The Seattle online retail giant made its long-awaited move into the world of online wine sales this morning and GeekWire is putting the service to the test.
We spent some time this afternoon using Amazon’s new wine platform to delve through all the cabernets and pinot noirs. Our final order: one bottle of merlot from Ukiah, Calif., and one bottle of white wine from Kelso, Wash.
We’ll be documenting our Amazon wine-buying experience from start to finish, including an unboxing when the packages arrive at GeekWire HQ. Let’s review the online buying process now.
Above is a snapshot from the Amazon Wine homepage. There are a few featured wineries and then five categories to click on: Red, White, Rose, Sparking, Dessert.
And what’s an Amazon product page without a plethora of filters? Here the categories in the left-hand column that you can use to filter results and help find that perfect wine:
- Type (red, white, sparkling)
- Grape variety (Merlot, Pinot Noir)
- Taste notes (blackberry, citrus)
- Professional rating
- Alcohol volume
- Customer review
- Price (Under $10, $10-$20, etc.)
I also loved the “top-rated wines under $25″ on the front page. There aren’t many reviews, given that Amazon just launched this service, but once the feedback rolls in I’d expect this to be a very useful function for those on a wine budget.
I wanted some red wine so I set some parameters. Similar to other Amazon product pages, you can also sort at the top right corner by either “New and Popular,” “Price: Low to High,” “Price: High to Low,” and “Avg. Customer Review.”
On a budget, I wanted to see the cheapest red wines available and filtered by all red wines priced below $10. The first one I looked at was a cheap-o bottle for just $9. Here’s a look at the product page:
As you can see, users have three buying options: by the bottle, a box of three or a box of six. Each selection has the same $9.99 shipping charge, and Amazon shows you how much it costs per bottle. Shipping for big purchases are cheaper by the bottle because of the consistent rates.
The shipping charges run $9.99 per box, and each box fits up to six bottles. That could influence the number of bottles you decide to buy. For example, if you buy up to six bottles of the same wine, the shipping rate is $9.99 no matter the quantity. Once you go over six, you’ll get an additional shipping charge of $9.99, up to 12 bottles. The same thing happens when you add more than 12 and up to 18, and so on. So, if you buy seven bottles, you’ll pay $19.98 in shipping, which is the same as for 12 bottles.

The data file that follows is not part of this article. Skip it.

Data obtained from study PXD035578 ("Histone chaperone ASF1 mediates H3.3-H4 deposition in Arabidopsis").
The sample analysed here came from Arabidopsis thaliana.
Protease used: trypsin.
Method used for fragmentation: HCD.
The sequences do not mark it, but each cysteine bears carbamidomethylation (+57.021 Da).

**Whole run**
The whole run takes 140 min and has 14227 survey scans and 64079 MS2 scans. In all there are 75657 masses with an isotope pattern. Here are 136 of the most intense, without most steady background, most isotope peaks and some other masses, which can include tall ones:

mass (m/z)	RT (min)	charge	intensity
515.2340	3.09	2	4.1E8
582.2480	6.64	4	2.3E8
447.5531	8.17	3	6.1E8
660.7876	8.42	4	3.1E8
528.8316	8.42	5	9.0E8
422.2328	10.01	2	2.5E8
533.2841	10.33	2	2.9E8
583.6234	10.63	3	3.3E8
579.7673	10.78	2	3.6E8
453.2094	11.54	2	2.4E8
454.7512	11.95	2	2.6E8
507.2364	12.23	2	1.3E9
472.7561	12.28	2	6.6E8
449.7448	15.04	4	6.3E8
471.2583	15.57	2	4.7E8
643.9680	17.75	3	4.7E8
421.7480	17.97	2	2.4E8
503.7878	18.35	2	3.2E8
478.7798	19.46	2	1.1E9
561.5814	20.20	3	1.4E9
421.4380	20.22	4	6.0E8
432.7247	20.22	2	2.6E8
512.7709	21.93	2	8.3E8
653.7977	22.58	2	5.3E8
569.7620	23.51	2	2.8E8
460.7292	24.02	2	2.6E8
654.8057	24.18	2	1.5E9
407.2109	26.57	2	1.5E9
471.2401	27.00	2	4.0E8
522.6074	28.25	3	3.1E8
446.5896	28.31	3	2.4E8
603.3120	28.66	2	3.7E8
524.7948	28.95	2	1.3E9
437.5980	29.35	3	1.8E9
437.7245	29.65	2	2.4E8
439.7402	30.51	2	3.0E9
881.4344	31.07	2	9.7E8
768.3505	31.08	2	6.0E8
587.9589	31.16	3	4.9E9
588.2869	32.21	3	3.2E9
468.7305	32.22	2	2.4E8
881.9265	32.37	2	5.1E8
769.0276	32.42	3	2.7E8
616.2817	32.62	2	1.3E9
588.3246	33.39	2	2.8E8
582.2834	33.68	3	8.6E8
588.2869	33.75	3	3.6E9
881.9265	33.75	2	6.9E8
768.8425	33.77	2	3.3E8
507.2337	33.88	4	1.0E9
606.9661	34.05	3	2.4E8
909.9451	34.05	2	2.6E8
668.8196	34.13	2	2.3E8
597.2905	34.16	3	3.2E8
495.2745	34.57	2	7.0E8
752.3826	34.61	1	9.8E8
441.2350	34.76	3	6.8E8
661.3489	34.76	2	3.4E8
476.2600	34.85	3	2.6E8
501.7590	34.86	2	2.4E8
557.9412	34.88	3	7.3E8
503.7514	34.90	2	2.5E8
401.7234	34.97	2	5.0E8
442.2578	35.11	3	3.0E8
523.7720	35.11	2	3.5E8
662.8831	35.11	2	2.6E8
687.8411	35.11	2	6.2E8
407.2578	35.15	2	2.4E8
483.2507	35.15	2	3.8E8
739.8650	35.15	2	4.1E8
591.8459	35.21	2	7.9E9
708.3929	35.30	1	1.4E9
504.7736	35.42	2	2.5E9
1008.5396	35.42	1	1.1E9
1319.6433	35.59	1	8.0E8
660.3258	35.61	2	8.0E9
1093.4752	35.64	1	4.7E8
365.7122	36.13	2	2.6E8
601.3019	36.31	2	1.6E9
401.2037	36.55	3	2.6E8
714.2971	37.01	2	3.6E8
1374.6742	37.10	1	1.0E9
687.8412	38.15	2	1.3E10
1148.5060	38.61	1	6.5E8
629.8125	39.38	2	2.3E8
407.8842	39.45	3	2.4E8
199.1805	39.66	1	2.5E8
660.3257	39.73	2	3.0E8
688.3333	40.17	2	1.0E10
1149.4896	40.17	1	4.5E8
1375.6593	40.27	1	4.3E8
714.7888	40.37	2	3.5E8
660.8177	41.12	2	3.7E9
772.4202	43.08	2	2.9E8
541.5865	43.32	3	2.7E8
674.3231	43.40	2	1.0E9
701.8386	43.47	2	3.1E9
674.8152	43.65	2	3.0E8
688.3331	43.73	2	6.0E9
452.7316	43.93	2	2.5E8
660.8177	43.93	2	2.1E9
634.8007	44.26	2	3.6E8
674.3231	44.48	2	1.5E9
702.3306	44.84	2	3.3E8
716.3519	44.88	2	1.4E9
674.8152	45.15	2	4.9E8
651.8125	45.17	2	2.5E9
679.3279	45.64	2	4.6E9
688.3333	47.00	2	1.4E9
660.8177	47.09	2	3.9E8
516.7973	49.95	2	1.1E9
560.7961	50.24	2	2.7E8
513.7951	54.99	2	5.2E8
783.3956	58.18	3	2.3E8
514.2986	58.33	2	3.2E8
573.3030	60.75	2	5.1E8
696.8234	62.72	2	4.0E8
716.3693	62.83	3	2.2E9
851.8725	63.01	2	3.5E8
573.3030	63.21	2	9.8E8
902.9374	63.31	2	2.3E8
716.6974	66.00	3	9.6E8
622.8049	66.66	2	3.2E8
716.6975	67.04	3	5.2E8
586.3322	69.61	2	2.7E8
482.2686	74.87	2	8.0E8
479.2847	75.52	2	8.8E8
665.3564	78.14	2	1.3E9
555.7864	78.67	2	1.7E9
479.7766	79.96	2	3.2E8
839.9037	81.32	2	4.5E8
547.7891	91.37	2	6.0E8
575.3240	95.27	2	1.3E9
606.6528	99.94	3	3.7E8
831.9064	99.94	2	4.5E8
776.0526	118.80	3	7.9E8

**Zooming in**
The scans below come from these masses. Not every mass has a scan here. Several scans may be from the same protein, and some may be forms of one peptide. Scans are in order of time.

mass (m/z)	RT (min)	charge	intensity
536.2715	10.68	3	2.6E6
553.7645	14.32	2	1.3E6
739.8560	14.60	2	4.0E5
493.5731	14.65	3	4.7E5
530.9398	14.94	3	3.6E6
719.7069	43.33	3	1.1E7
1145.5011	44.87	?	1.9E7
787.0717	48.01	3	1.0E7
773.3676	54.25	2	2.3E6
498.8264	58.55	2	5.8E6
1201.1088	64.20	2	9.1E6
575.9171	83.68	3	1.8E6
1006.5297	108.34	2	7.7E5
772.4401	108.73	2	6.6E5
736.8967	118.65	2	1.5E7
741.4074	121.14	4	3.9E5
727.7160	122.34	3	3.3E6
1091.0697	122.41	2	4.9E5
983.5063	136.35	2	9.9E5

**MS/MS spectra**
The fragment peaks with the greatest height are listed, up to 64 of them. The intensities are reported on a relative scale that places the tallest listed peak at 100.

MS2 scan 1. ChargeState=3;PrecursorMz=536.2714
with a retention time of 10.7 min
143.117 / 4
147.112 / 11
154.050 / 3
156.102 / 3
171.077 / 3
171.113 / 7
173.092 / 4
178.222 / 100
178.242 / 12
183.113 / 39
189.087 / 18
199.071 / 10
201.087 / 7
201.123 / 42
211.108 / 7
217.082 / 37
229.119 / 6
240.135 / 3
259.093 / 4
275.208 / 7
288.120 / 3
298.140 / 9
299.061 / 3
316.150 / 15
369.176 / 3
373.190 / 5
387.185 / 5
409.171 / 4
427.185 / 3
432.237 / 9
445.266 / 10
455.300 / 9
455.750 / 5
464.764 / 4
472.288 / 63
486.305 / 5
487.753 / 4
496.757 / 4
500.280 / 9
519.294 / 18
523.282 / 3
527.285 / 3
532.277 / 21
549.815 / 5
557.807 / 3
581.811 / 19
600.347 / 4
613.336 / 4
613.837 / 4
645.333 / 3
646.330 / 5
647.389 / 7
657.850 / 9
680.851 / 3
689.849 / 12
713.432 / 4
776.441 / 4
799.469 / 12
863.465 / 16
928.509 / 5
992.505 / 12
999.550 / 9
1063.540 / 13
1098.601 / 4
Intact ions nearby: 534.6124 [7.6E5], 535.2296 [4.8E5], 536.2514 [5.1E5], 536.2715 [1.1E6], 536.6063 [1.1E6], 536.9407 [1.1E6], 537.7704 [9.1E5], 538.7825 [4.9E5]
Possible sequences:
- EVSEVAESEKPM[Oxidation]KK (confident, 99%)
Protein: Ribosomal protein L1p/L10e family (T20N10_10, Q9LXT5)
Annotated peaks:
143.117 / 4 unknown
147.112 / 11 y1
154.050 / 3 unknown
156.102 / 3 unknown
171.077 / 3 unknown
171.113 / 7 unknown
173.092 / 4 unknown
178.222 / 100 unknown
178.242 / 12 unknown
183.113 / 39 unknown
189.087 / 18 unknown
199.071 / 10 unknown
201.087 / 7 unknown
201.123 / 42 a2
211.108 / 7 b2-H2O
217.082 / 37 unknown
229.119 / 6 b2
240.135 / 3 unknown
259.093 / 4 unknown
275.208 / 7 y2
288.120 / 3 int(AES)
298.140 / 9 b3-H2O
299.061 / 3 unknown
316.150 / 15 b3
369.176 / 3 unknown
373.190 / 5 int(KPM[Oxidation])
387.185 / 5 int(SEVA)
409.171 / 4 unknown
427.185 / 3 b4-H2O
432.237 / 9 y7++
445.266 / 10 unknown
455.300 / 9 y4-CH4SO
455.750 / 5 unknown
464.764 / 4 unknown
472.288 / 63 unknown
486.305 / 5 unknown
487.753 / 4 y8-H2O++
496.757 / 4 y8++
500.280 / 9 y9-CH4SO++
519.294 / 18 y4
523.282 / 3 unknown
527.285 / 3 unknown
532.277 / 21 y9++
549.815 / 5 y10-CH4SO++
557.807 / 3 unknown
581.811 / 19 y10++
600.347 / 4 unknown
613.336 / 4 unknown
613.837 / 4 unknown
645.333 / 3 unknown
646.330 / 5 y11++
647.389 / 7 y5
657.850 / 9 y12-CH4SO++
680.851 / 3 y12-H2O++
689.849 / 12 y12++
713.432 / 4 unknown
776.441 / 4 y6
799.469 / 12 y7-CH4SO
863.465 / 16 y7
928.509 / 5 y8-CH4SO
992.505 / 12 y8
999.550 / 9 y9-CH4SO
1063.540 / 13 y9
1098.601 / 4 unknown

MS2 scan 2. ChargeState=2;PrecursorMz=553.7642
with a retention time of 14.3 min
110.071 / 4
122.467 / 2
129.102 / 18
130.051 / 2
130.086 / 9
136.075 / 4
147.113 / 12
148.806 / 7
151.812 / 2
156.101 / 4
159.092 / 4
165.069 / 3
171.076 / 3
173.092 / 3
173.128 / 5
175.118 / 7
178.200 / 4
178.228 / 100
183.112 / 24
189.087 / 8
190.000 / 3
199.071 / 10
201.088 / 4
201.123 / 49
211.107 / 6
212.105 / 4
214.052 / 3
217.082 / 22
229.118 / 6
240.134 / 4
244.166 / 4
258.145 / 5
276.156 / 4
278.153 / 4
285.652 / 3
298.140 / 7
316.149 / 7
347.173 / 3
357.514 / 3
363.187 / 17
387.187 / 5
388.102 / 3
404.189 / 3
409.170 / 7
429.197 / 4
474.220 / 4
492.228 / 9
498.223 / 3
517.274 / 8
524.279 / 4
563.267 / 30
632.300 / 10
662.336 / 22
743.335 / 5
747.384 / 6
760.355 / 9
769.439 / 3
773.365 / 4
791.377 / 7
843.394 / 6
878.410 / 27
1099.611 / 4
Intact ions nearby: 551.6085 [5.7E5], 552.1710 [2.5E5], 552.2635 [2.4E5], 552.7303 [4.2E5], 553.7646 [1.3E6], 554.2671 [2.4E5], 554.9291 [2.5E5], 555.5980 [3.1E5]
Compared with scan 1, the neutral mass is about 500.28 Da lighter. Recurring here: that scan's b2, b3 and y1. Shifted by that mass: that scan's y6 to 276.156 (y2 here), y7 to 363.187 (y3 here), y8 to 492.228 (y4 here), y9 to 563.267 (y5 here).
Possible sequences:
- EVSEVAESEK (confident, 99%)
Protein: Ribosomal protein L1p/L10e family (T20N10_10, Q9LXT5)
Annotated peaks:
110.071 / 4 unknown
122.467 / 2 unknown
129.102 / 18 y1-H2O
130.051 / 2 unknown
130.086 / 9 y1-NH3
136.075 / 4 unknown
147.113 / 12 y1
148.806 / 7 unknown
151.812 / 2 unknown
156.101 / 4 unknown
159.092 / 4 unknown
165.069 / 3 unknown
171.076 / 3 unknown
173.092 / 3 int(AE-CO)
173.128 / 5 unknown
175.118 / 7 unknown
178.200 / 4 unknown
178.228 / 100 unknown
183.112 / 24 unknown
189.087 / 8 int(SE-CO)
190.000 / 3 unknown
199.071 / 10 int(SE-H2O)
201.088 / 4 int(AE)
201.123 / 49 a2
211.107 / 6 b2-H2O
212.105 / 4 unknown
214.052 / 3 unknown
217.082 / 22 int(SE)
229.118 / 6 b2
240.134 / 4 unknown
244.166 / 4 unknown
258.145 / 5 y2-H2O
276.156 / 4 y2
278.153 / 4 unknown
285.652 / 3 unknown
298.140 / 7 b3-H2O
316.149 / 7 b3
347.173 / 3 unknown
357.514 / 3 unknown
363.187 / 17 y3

Unfortunately, though, Amazon told me that this NV Atwater Estate Sweet Chancellor can only be shipped to California, Florida, Illinois and North Carolina. I tried adding it to my cart anyway and this was the error message on the shopping cart page.
Why I couldn’t ship this wine to Washington? The “Learn more” link tells us that that each winery chooses which states it ships to. Amazon also advises you to filter out your search results by choosing your state on the category home page.
Learning from my mistake, I started over and selected “Washington” as the shipping state.
From here I clicked on “Red,” at the top. The banner automatically switched to “Grape Variety,” and I went with Merlot.
Then I narrowed the selection down to the $10-to-$20 price range. I came across a Rolling Stones Forty Licks Merlot that looked cool so I added it to my cart.
I wanted one more bottle, but this time white. I filtered out everything else and set a price range for under $10. For some reason, Amazon still showed me products that were over $10. Though it was $13.99, a 2008 Kelso White Washington Wine caught my eye and I added that to the cart.
Then it was time for checkout. There was a $9.99 shipping charge (3-to-5 days) for each bottle and after $4.58 in taxes, my total ran up to $55.32. If I wanted either bottle in two business days, shipping went up by $10 for each bottle. One-day shipping was available for the white wine, but that runs at nearly $25 more than 3-to-5 days.
But being Amazon Prime members, we expected free shipping. Yet for both bottles, I was told that the wine wasn’t eligible for Prime. (The wine is shipped directly from the wineries, not fulfilled from one of Amazon’s distribution centers.)
I clicked on the “Why?” link, but couldn’t find anything related specifically to wine. I also checked out the “learn how weather can affect shipping” link and learned that wine shipments may be held up for 30 days if the weather is not suitable for shipment, which usually happens when the temperature is below 45°F or above 85°F.
I also had to verify my age. An adult signature is required at delivery.
A little frustrated that I couldn’t get free shipping, I still went ahead and placed my order. We’ll wait a few days for the packages to get to GeekWire HQ and document our unboxing.
Here’s a toast to testing Amazon’s new wine service. Cheers!
Reach staff reporter Taylor Soper at firstname.lastname@example.org or on Twitter @Taylor_Soper